Thursday, July 22, 2010


It can be difficult these days to figure out how to target your customers. This may seem odd at first glance, since the intertubes have all sorts of tools for precise targeting. But search engine terms only reach people who are looking for those specific terms, and the more broad a term you're trying to buy, the more expensive it gets. Costs can quickly escalate out of reach for a small publisher.

Magazines that reach small audiences have mostly been replaced with web sites; you may or may not be able to buy a banner ad on such sites (and some users may be blocking banner ads and so they'll never see you). Radio and TV ads are too general a tool for most small publishers with niche audiences, even if they were cheap enough.

Cross-marketing is a useful tool for small publishers to consider. While you usually think of it as something you do within your own product line (taking space in one product to advertise another), you can also use this with another company's products. Look for another small publisher whose products sell to people resembling your customers. (They may not be interested if the products are too closely competitive with yours.) Ask if they'd like to exchange space in their products to cross-promote your product lines. This can work if the products are complementary (such as miniatures lines for RPGs), or even when they are directly competitive. You may want to consider articles on each other's websites about how to use your products together.

A cross-marketing ad can be as simple as a one line tag and a web address, or it can be a complete flier or free sample. Start a discussion with some other small publishers and see where it leads. Just don't forget to establish a tracking mechanism, so you can see how effective this effort was after a few months. If it works, do more! (One caveat, as the cartoon should make clear... make sure the cross-marketing will make sense to your customers!)

Wednesday, July 21, 2010

Downloads Kicking Ass, Taking Names

According to a new study released by NPD, digital downloads of full games in 2009 reached 21.3 million units, compared to purchases at retail of 23.5 million titles. Digital downloads have arrived, baby. Does anyone think physical copies will outsell digital copies in 2010?

The implications are immense, and yet to be fully grasped by traditional publishers. The distribution method typically dictates design constraints. For instance, novels have a certain minimum and maximum length in order to fit into price point and physical book publishing constraints. A 100-page novel is too thin to sell, while a 1500-page novel is too massive to actually produce. So authors have learned to write novels to fit into these sizes. Similarly, games have had to meet certain numbers of play hours to be seen as a worthwhile purchase for $50 or $60, and publishers usually feel compelled to include lots of expensive cinematics.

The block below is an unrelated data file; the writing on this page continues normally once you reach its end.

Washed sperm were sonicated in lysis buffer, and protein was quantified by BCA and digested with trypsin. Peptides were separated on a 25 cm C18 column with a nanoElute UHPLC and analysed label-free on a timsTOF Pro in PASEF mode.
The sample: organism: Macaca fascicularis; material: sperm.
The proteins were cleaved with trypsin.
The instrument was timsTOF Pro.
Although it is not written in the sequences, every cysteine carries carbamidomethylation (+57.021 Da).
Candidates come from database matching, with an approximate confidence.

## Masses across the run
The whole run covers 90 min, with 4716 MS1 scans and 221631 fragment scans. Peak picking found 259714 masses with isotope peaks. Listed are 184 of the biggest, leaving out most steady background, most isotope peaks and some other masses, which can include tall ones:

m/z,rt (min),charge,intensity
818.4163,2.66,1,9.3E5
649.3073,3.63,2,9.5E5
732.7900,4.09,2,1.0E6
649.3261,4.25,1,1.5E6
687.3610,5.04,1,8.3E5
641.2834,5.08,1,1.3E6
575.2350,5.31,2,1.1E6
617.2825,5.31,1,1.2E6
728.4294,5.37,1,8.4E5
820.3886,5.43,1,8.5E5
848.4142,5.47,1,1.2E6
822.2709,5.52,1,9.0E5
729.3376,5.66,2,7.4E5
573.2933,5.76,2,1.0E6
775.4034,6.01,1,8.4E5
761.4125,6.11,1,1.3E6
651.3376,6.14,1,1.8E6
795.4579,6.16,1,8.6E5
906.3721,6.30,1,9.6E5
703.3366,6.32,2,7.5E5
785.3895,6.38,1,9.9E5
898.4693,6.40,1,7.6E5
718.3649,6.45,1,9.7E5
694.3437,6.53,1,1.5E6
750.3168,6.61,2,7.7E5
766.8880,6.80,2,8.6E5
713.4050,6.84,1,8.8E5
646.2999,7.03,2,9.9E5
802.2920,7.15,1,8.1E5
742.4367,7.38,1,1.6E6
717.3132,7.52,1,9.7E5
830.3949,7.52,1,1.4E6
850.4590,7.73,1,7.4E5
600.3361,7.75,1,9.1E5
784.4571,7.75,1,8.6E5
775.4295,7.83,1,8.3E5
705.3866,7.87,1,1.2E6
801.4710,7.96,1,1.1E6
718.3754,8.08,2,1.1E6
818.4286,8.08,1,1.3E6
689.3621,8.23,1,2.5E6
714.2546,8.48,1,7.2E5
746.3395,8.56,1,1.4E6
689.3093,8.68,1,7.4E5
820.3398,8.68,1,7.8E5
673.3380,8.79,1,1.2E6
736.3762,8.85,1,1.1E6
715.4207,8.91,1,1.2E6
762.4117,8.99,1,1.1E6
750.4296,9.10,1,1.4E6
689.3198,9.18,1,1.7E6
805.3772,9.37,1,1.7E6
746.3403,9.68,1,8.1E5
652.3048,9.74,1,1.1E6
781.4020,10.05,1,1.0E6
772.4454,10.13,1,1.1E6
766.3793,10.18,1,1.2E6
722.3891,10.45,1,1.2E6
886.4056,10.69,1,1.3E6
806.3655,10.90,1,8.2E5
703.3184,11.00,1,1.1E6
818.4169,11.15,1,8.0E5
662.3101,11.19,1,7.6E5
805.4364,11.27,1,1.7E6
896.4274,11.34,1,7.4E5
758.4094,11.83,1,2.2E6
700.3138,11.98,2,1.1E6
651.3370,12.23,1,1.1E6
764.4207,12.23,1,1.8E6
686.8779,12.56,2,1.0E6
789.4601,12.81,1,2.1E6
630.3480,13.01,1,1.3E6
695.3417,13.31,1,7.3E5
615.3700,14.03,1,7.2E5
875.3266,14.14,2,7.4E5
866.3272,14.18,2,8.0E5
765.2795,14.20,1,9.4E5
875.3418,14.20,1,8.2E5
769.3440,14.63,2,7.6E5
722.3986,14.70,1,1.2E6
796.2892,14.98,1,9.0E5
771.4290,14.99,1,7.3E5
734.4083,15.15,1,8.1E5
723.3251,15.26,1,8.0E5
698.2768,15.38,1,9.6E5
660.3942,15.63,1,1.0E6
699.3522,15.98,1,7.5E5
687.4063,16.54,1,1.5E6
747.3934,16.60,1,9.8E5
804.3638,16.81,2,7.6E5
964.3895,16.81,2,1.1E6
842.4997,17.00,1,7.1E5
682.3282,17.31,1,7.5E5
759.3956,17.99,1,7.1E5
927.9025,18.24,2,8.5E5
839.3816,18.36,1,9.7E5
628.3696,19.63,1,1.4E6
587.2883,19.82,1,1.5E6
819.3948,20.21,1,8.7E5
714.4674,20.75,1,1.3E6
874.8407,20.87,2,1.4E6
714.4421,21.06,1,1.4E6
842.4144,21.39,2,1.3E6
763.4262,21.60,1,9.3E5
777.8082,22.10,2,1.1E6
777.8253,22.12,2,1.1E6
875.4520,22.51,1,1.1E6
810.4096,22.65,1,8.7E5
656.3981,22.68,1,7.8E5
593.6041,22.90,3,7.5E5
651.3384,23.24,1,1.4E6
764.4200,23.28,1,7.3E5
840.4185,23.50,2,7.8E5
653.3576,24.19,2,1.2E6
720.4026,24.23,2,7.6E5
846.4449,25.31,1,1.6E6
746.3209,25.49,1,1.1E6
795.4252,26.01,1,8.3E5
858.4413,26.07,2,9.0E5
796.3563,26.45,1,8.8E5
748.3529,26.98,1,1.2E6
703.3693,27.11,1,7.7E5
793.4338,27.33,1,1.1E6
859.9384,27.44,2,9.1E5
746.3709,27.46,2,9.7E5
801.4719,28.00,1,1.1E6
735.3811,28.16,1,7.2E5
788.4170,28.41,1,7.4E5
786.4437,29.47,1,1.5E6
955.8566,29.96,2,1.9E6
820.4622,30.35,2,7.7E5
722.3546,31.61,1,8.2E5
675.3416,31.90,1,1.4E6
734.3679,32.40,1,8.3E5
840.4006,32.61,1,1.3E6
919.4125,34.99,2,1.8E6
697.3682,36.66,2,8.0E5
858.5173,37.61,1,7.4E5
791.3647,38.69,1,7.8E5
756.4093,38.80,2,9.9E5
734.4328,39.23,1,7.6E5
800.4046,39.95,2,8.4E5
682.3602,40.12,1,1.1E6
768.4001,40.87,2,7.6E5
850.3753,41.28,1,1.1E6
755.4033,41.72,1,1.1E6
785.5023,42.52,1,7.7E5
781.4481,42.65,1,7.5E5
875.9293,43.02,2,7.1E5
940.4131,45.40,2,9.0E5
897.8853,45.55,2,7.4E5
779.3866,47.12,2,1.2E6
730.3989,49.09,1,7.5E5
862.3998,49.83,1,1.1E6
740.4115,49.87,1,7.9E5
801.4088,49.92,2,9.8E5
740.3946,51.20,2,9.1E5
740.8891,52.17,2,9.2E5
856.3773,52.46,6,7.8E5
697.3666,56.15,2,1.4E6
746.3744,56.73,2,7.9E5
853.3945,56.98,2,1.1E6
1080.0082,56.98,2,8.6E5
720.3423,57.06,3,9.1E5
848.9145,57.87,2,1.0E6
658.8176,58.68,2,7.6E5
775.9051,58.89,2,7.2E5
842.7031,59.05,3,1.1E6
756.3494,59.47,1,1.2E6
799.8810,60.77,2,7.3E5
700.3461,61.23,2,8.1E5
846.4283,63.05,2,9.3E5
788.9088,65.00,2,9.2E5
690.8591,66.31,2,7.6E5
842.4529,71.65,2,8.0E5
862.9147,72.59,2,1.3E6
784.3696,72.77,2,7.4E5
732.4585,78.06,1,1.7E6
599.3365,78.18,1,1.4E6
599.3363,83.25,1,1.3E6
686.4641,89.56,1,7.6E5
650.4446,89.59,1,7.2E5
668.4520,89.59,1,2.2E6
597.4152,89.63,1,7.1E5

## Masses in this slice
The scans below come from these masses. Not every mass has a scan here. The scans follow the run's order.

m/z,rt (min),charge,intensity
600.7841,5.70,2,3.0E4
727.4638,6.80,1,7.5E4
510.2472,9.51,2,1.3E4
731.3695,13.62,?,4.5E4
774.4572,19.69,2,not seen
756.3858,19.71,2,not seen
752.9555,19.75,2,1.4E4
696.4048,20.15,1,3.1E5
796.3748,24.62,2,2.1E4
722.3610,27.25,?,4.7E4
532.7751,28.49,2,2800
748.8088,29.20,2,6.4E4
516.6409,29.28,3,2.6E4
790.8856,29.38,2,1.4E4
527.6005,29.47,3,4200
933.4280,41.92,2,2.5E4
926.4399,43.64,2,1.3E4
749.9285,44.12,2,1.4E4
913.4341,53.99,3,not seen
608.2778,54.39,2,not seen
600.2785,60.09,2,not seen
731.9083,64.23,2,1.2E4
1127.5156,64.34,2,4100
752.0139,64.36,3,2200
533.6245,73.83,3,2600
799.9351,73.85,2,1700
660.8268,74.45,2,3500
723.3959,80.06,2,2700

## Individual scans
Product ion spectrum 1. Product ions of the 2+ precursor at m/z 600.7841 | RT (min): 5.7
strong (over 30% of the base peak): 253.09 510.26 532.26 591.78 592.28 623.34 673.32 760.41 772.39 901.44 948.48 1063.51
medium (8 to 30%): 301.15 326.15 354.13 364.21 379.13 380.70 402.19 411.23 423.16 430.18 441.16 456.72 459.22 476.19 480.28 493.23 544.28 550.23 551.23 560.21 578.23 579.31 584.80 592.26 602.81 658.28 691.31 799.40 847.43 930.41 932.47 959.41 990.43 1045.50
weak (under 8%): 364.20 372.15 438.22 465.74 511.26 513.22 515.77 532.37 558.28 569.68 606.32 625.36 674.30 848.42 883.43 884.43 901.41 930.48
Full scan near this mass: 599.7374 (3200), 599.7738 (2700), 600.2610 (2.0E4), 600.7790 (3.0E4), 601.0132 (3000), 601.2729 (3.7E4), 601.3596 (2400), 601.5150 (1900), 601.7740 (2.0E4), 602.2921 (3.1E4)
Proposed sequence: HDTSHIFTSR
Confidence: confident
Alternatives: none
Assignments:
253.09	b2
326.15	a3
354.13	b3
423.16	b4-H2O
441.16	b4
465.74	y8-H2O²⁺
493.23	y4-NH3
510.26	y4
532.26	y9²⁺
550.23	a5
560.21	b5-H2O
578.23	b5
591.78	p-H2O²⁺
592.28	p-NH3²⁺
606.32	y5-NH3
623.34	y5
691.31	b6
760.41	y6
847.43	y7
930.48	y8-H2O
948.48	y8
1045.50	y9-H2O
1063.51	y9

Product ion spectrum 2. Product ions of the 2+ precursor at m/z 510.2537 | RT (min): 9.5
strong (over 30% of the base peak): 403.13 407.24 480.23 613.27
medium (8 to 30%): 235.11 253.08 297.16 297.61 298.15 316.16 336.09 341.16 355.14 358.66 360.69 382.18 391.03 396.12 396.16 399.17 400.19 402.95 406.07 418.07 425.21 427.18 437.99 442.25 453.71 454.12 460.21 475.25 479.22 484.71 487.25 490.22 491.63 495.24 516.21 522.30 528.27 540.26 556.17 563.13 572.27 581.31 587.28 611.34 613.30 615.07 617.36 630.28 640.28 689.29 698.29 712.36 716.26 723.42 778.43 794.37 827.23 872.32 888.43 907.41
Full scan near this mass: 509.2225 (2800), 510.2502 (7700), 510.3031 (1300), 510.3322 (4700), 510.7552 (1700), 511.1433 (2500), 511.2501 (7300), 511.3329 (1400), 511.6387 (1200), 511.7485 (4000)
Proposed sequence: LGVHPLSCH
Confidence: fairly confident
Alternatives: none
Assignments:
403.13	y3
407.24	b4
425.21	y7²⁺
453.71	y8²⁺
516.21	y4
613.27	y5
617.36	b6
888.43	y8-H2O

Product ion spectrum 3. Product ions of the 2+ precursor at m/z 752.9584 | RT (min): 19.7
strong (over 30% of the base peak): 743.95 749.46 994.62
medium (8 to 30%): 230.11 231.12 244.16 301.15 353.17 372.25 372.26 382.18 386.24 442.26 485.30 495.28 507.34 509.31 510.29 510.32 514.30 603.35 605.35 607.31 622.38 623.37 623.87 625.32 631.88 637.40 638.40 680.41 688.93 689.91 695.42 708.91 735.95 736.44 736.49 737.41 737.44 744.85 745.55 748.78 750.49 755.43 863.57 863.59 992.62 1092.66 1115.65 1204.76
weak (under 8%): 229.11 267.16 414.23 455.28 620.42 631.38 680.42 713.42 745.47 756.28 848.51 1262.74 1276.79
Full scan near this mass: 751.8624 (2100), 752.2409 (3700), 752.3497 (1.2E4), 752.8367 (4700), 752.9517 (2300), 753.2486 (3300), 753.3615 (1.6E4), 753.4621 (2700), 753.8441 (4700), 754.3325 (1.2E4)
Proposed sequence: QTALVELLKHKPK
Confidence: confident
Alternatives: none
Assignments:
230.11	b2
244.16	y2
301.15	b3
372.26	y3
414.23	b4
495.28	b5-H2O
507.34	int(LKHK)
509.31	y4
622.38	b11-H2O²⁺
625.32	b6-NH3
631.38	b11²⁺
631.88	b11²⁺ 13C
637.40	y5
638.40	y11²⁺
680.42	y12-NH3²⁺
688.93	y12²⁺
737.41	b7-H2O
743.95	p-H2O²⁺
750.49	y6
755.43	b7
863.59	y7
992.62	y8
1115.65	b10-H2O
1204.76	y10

I think part of the reason we're seeing massive growth in mobile and social games, and digital download games outside of normal retail channels, is the freedom from these constraints. Development costs can be lower, and the rewards greater. This is really the emergence of entirely new game media; old media won't die (just as TV didn't kill radio), but they will need to change.

Publishers need to realize that digital distribution is their most important channel starting now, and build their business strategy around that. Or let other companies reap the massive growth in new markets...

Tuesday, July 20, 2010

Ebooks Rising

Amazon has announced a milestone... ebooks are now outselling hardcover books. And not by just a little; about 50% more, and the gap is widening. This curve is following Peterson's Law of Technology Adoption: It always takes longer to actually get into the market than predicted, and if it's compelling it always gets adopted faster than predicted. (I have to work on a pithier formulation...) Ebooks are following this law (watch for electric vehicles to do the same thing).

If you're not already pursuing an ebook strategy, you must have been living under a rock for the last decade. As technology continues to evolve, your strategy has to evolve, too. New formats (like epub) demand new tools, and new devices with different aspect ratios really should be supported by different layouts. (Devising a new layout for different devices, and a workflow process for making multiple variations easy to produce, would be useful if you have a lot of books.)

Everyone with a smartphone has an ebook reader in their pocket. The iPad is selling swiftly, and there is a wave of Android tablets coming that are likely to add millions of new ebook platforms in the next year. Not to mention (as the article above does) that Kindle sales have zoomed since the price cut, and many new ebook readers have been introduced (and prices continue to drop). We'll probably see dedicated ebook readers at $99 this Christmas... and with millions of ebooks available (many of them free!), content is not an issue.

The wave is building; time to paddle faster in order to catch it!

Monday, July 19, 2010

6 Criteria for Evaluating a License

If you're in the market for a license, how should you judge the worth of a particluar license?

Profitability. You would think this is obvious, but so many times the sheer glamor of a license seems to overwhelm a company's good sense. You need to look at all the costs of a license, which include the upfront fees, the royalty, the extra time to manage the licensing relationship and make sure you're adhering to all of the terms of the contract (which can be a big one). Add it all and see how many copies you have to sell in order to make a profit. And look at what your opportunity cost is... what if you took that money and time and invested it in your own, original product? If your answers don't look clearly favorable to the license, you shouldn't do it.